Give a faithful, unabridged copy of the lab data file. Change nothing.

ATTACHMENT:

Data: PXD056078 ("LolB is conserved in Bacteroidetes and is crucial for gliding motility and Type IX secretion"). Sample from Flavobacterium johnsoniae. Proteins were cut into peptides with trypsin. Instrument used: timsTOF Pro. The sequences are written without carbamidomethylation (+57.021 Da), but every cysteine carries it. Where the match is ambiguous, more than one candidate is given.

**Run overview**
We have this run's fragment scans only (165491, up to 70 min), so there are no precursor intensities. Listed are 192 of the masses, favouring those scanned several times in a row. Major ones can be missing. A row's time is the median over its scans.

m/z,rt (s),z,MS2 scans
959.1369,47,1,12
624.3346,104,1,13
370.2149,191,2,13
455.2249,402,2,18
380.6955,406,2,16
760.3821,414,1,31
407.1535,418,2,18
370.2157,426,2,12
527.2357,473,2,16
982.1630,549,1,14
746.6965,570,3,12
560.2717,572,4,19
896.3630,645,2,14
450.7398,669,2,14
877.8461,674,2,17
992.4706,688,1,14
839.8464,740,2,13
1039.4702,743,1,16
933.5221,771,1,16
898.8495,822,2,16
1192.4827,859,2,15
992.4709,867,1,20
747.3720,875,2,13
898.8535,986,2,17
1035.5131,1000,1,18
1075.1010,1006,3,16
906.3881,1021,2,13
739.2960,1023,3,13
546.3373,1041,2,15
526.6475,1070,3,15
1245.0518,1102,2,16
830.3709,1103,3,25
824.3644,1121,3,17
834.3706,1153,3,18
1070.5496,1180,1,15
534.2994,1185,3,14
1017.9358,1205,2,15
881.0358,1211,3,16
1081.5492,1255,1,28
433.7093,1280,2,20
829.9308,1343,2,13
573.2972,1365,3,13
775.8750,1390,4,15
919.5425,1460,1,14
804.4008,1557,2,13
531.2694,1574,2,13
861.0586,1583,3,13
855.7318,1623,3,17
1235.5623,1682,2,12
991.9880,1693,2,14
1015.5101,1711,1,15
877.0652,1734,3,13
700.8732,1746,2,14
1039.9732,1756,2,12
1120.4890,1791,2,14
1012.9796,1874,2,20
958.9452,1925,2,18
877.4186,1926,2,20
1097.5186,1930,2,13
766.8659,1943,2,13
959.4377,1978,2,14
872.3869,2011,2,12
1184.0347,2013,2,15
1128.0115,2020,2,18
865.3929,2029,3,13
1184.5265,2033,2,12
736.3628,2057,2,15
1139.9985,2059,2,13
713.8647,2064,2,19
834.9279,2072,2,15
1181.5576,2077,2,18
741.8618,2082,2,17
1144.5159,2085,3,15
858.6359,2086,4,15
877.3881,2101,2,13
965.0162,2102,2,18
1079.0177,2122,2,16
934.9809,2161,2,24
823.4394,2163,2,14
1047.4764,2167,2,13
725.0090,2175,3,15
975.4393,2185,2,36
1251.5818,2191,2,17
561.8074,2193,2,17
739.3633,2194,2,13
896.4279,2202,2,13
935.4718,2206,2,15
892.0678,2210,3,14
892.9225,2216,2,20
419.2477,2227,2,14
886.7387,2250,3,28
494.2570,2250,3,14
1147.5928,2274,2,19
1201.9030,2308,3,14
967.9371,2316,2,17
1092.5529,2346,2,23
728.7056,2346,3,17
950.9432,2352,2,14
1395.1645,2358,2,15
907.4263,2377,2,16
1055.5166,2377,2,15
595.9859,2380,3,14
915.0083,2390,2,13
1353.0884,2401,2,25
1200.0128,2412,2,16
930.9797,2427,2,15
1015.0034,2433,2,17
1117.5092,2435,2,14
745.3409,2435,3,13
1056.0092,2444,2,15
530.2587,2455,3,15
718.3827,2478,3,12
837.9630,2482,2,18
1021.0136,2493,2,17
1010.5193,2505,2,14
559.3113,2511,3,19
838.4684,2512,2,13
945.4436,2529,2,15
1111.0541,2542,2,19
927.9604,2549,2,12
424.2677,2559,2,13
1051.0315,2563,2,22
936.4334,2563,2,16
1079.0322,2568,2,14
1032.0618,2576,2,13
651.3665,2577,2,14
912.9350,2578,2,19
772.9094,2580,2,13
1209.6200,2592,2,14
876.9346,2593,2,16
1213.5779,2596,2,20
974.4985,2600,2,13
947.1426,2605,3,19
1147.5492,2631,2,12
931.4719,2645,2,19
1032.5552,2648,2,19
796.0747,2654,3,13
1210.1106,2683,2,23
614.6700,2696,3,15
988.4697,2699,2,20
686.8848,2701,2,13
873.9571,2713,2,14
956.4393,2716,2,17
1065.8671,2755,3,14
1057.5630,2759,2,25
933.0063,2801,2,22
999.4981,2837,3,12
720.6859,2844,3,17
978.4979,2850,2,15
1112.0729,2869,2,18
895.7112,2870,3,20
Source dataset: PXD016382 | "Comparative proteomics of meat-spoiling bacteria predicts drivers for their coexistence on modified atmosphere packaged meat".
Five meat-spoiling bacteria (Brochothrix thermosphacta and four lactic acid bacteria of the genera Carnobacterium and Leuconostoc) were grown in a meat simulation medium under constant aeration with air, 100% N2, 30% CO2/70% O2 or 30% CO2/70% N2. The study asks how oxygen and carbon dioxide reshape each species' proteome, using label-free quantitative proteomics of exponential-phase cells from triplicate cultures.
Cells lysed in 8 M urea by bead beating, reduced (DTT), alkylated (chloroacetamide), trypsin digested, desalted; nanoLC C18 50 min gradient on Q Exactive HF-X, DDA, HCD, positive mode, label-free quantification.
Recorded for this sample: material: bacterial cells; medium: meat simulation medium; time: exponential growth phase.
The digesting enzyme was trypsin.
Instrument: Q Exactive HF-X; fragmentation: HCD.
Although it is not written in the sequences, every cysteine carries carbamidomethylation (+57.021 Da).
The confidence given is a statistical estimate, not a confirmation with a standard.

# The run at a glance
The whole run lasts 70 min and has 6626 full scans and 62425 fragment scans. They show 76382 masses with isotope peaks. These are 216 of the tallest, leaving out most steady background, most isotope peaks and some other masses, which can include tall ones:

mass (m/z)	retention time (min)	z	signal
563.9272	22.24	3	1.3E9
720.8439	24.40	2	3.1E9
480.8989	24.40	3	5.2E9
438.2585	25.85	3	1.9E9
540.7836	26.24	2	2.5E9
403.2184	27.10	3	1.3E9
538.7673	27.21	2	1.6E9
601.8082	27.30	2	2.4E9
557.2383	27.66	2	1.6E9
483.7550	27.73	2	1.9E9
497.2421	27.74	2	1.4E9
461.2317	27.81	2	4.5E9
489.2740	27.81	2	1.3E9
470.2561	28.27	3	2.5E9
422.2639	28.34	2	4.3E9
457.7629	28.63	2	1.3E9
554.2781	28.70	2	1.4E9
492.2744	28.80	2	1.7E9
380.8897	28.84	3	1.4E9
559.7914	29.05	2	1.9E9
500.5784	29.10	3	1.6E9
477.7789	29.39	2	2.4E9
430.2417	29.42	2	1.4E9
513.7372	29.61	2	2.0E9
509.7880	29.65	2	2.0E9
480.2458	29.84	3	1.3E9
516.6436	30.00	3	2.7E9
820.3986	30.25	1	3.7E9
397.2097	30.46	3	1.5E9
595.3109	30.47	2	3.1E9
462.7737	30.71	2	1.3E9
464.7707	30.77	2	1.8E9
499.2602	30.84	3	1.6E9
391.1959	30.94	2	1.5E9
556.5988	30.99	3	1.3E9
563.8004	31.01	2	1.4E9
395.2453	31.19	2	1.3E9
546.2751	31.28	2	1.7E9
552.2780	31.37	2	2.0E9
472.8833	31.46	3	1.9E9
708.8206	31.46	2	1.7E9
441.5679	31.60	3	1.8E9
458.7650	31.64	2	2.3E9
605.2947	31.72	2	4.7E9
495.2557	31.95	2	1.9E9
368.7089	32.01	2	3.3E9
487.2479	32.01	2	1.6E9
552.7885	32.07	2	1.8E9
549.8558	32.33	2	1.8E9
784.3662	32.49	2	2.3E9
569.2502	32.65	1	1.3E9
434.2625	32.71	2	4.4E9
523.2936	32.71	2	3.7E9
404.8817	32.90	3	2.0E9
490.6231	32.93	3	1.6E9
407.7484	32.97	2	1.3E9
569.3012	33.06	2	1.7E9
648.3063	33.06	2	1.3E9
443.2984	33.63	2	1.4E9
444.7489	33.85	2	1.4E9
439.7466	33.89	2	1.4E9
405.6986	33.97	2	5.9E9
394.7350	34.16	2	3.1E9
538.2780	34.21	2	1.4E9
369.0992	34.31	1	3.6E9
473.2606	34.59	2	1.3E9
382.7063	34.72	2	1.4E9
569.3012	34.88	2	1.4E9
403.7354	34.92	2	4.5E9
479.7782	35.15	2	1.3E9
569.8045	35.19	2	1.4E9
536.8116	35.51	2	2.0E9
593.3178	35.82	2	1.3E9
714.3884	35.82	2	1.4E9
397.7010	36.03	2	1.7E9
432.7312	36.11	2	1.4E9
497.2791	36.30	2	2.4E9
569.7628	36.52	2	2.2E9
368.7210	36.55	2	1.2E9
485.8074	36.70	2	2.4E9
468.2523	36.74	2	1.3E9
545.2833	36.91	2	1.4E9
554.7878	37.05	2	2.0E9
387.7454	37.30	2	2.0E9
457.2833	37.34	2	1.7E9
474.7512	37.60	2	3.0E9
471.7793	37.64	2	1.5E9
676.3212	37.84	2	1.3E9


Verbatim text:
Data: PXD056078 ("LolB is conserved in Bacteroidetes and is crucial for gliding motility and Type IX secretion"). Sample from Flavobacterium johnsoniae. Proteins were cut into peptides with trypsin. Instrument used: timsTOF Pro. The sequences are written without carbamidomethylation (+57.021 Da), but every cysteine carries it. Where the match is ambiguous, more than one candidate is given.

**Run overview**
We have this run's fragment scans only (165491, up to 70 min), so there are no precursor intensities. Listed are 192 of the masses, favouring those scanned several times in a row. Major ones can be missing. A row's time is the median over its scans.

m/z,rt (s),z,MS2 scans
959.1369,47,1,12
624.3346,104,1,13
370.2149,191,2,13
455.2249,402,2,18
380.6955,406,2,16
760.3821,414,1,31
407.1535,418,2,18
370.2157,426,2,12
527.2357,473,2,16
982.1630,549,1,14
746.6965,570,3,12
560.2717,572,4,19
896.3630,645,2,14
450.7398,669,2,14
877.8461,674,2,17
992.4706,688,1,14
839.8464,740,2,13
1039.4702,743,1,16
933.5221,771,1,16
898.8495,822,2,16
1192.4827,859,2,15
992.4709,867,1,20
747.3720,875,2,13
898.8535,986,2,17
1035.5131,1000,1,18
1075.1010,1006,3,16
906.3881,1021,2,13
739.2960,1023,3,13
546.3373,1041,2,15
526.6475,1070,3,15
1245.0518,1102,2,16
830.3709,1103,3,25
824.3644,1121,3,17
834.3706,1153,3,18
1070.5496,1180,1,15
534.2994,1185,3,14
1017.9358,1205,2,15
881.0358,1211,3,16
1081.5492,1255,1,28
433.7093,1280,2,20
829.9308,1343,2,13
573.2972,1365,3,13
775.8750,1390,4,15
919.5425,1460,1,14
804.4008,1557,2,13
531.2694,1574,2,13
861.0586,1583,3,13
855.7318,1623,3,17
1235.5623,1682,2,12
991.9880,1693,2,14
1015.5101,1711,1,15
877.0652,1734,3,13
700.8732,1746,2,14
1039.9732,1756,2,12
1120.4890,1791,2,14
1012.9796,1874,2,20
958.9452,1925,2,18
877.4186,1926,2,20
1097.5186,1930,2,13
766.8659,1943,2,13
959.4377,1978,2,14
872.3869,2011,2,12
1184.0347,2013,2,15
1128.0115,2020,2,18
865.3929,2029,3,13
1184.5265,2033,2,12
736.3628,2057,2,15
1139.9985,2059,2,13
713.8647,2064,2,19
834.9279,2072,2,15
1181.5576,2077,2,18
741.8618,2082,2,17
1144.5159,2085,3,15
858.6359,2086,4,15
877.3881,2101,2,13
965.0162,2102,2,18
1079.0177,2122,2,16
934.9809,2161,2,24
823.4394,2163,2,14
1047.4764,2167,2,13
725.0090,2175,3,15
975.4393,2185,2,36
1251.5818,2191,2,17
561.8074,2193,2,17
739.3633,2194,2,13
896.4279,2202,2,13
935.4718,2206,2,15
892.0678,2210,3,14
892.9225,2216,2,20
419.2477,2227,2,14
886.7387,2250,3,28
494.2570,2250,3,14
1147.5928,2274,2,19
1201.9030,2308,3,14
967.9371,2316,2,17
1092.5529,2346,2,23
728.7056,2346,3,17
950.9432,2352,2,14
1395.1645,2358,2,15
907.4263,2377,2,16
1055.5166,2377,2,15
595.9859,2380,3,14
915.0083,2390,2,13
1353.0884,2401,2,25
1200.0128,2412,2,16
930.9797,2427,2,15
1015.0034,2433,2,17
1117.5092,2435,2,14
745.3409,2435,3,13
1056.0092,2444,2,15
530.2587,2455,3,15
718.3827,2478,3,12
837.9630,2482,2,18
1021.0136,2493,2,17
1010.5193,2505,2,14
559.3113,2511,3,19
838.4684,2512,2,13
945.4436,2529,2,15
1111.0541,2542,2,19
927.9604,2549,2,12
424.2677,2559,2,13
1051.0315,2563,2,22
936.4334,2563,2,16
1079.0322,2568,2,14
1032.0618,2576,2,13
651.3665,2577,2,14
912.9350,2578,2,19
772.9094,2580,2,13
1209.6200,2592,2,14
876.9346,2593,2,16
1213.5779,2596,2,20
974.4985,2600,2,13
947.1426,2605,3,19
1147.5492,2631,2,12
931.4719,2645,2,19
1032.5552,2648,2,19
796.0747,2654,3,13
1210.1106,2683,2,23
614.6700,2696,3,15
988.4697,2699,2,20
686.8848,2701,2,13
873.9571,2713,2,14
956.4393,2716,2,17
1065.8671,2755,3,14
1057.5630,2759,2,25
933.0063,2801,2,22
999.4981,2837,3,12
720.6859,2844,3,17
978.4979,2850,2,15
1112.0729,2869,2,18
895.7112,2870,3,20
Source dataset: PXD016382 | "Comparative proteomics of meat-spoiling bacteria predicts drivers for their coexistence on modified atmosphere packaged meat".
Five meat-spoiling bacteria (Brochothrix thermosphacta and four lactic acid bacteria of the genera Carnobacterium and Leuconostoc) were grown in a meat simulation medium under constant aeration with air, 100% N2, 30% CO2/70% O2 or 30% CO2/70% N2. The study asks how oxygen and carbon dioxide reshape each species' proteome, using label-free quantitative proteomics of exponential-phase cells from triplicate cultures.
Cells lysed in 8 M urea by bead beating, reduced (DTT), alkylated (chloroacetamide), trypsin digested, desalted; nanoLC C18 50 min gradient on Q Exactive HF-X, DDA, HCD, positive mode, label-free quantification.
Recorded for this sample: material: bacterial cells; medium: meat simulation medium; time: exponential growth phase.
The digesting enzyme was trypsin.
Instrument: Q Exactive HF-X; fragmentation: HCD.
Although it is not written in the sequences, every cysteine carries carbamidomethylation (+57.021 Da).
The confidence given is a statistical estimate, not a confirmation with a standard.

# The run at a glance
The whole run lasts 70 min and has 6626 full scans and 62425 fragment scans. They show 76382 masses with isotope peaks. These are 216 of the tallest, leaving out most steady background, most isotope peaks and some other masses, which can include tall ones:

mass (m/z)	retention time (min)	z	signal
563.9272	22.24	3	1.3E9
720.8439	24.40	2	3.1E9
480.8989	24.40	3	5.2E9
438.2585	25.85	3	1.9E9
540.7836	26.24	2	2.5E9
403.2184	27.10	3	1.3E9
538.7673	27.21	2	1.6E9
601.8082	27.30	2	2.4E9
557.2383	27.66	2	1.6E9
483.7550	27.73	2	1.9E9
497.2421	27.74	2	1.4E9
461.2317	27.81	2	4.5E9
489.2740	27.81	2	1.3E9
470.2561	28.27	3	2.5E9
422.2639	28.34	2	4.3E9
457.7629	28.63	2	1.3E9
554.2781	28.70	2	1.4E9
492.2744	28.80	2	1.7E9
380.8897	28.84	3	1.4E9
559.7914	29.05	2	1.9E9
500.5784	29.10	3	1.6E9
477.7789	29.39	2	2.4E9
430.2417	29.42	2	1.4E9
513.7372	29.61	2	2.0E9
509.7880	29.65	2	2.0E9
480.2458	29.84	3	1.3E9
516.6436	30.00	3	2.7E9
820.3986	30.25	1	3.7E9
397.2097	30.46	3	1.5E9
595.3109	30.47	2	3.1E9
462.7737	30.71	2	1.3E9
464.7707	30.77	2	1.8E9
499.2602	30.84	3	1.6E9
391.1959	30.94	2	1.5E9
556.5988	30.99	3	1.3E9
563.8004	31.01	2	1.4E9
395.2453	31.19	2	1.3E9
546.2751	31.28	2	1.7E9
552.2780	31.37	2	2.0E9
472.8833	31.46	3	1.9E9
708.8206	31.46	2	1.7E9
441.5679	31.60	3	1.8E9
458.7650	31.64	2	2.3E9
605.2947	31.72	2	4.7E9
495.2557	31.95	2	1.9E9
368.7089	32.01	2	3.3E9
487.2479	32.01	2	1.6E9
552.7885	32.07	2	1.8E9
549.8558	32.33	2	1.8E9
784.3662	32.49	2	2.3E9
569.2502	32.65	1	1.3E9
434.2625	32.71	2	4.4E9
523.2936	32.71	2	3.7E9
404.8817	32.90	3	2.0E9
490.6231	32.93	3	1.6E9
407.7484	32.97	2	1.3E9
569.3012	33.06	2	1.7E9
648.3063	33.06	2	1.3E9
443.2984	33.63	2	1.4E9
444.7489	33.85	2	1.4E9
439.7466	33.89	2	1.4E9
405.6986	33.97	2	5.9E9
394.7350	34.16	2	3.1E9
538.2780	34.21	2	1.4E9
369.0992	34.31	1	3.6E9
473.2606	34.59	2	1.3E9
382.7063	34.72	2	1.4E9
569.3012	34.88	2	1.4E9
403.7354	34.92	2	4.5E9
479.7782	35.15	2	1.3E9
569.8045	35.19	2	1.4E9
536.8116	35.51	2	2.0E9
593.3178	35.82	2	1.3E9
714.3884	35.82	2	1.4E9
397.7010	36.03	2	1.7E9
432.7312	36.11	2	1.4E9
497.2791	36.30	2	2.4E9
569.7628	36.52	2	2.2E9
368.7210	36.55	2	1.2E9
485.8074	36.70	2	2.4E9
468.2523	36.74	2	1.3E9
545.2833	36.91	2	1.4E9
554.7878	37.05	2	2.0E9
387.7454	37.30	2	2.0E9
457.2833	37.34	2	1.7E9
474.7512	37.60	2	3.0E9
471.7793	37.64	2	1.5E9
676.3212	37.84	2	1.3E9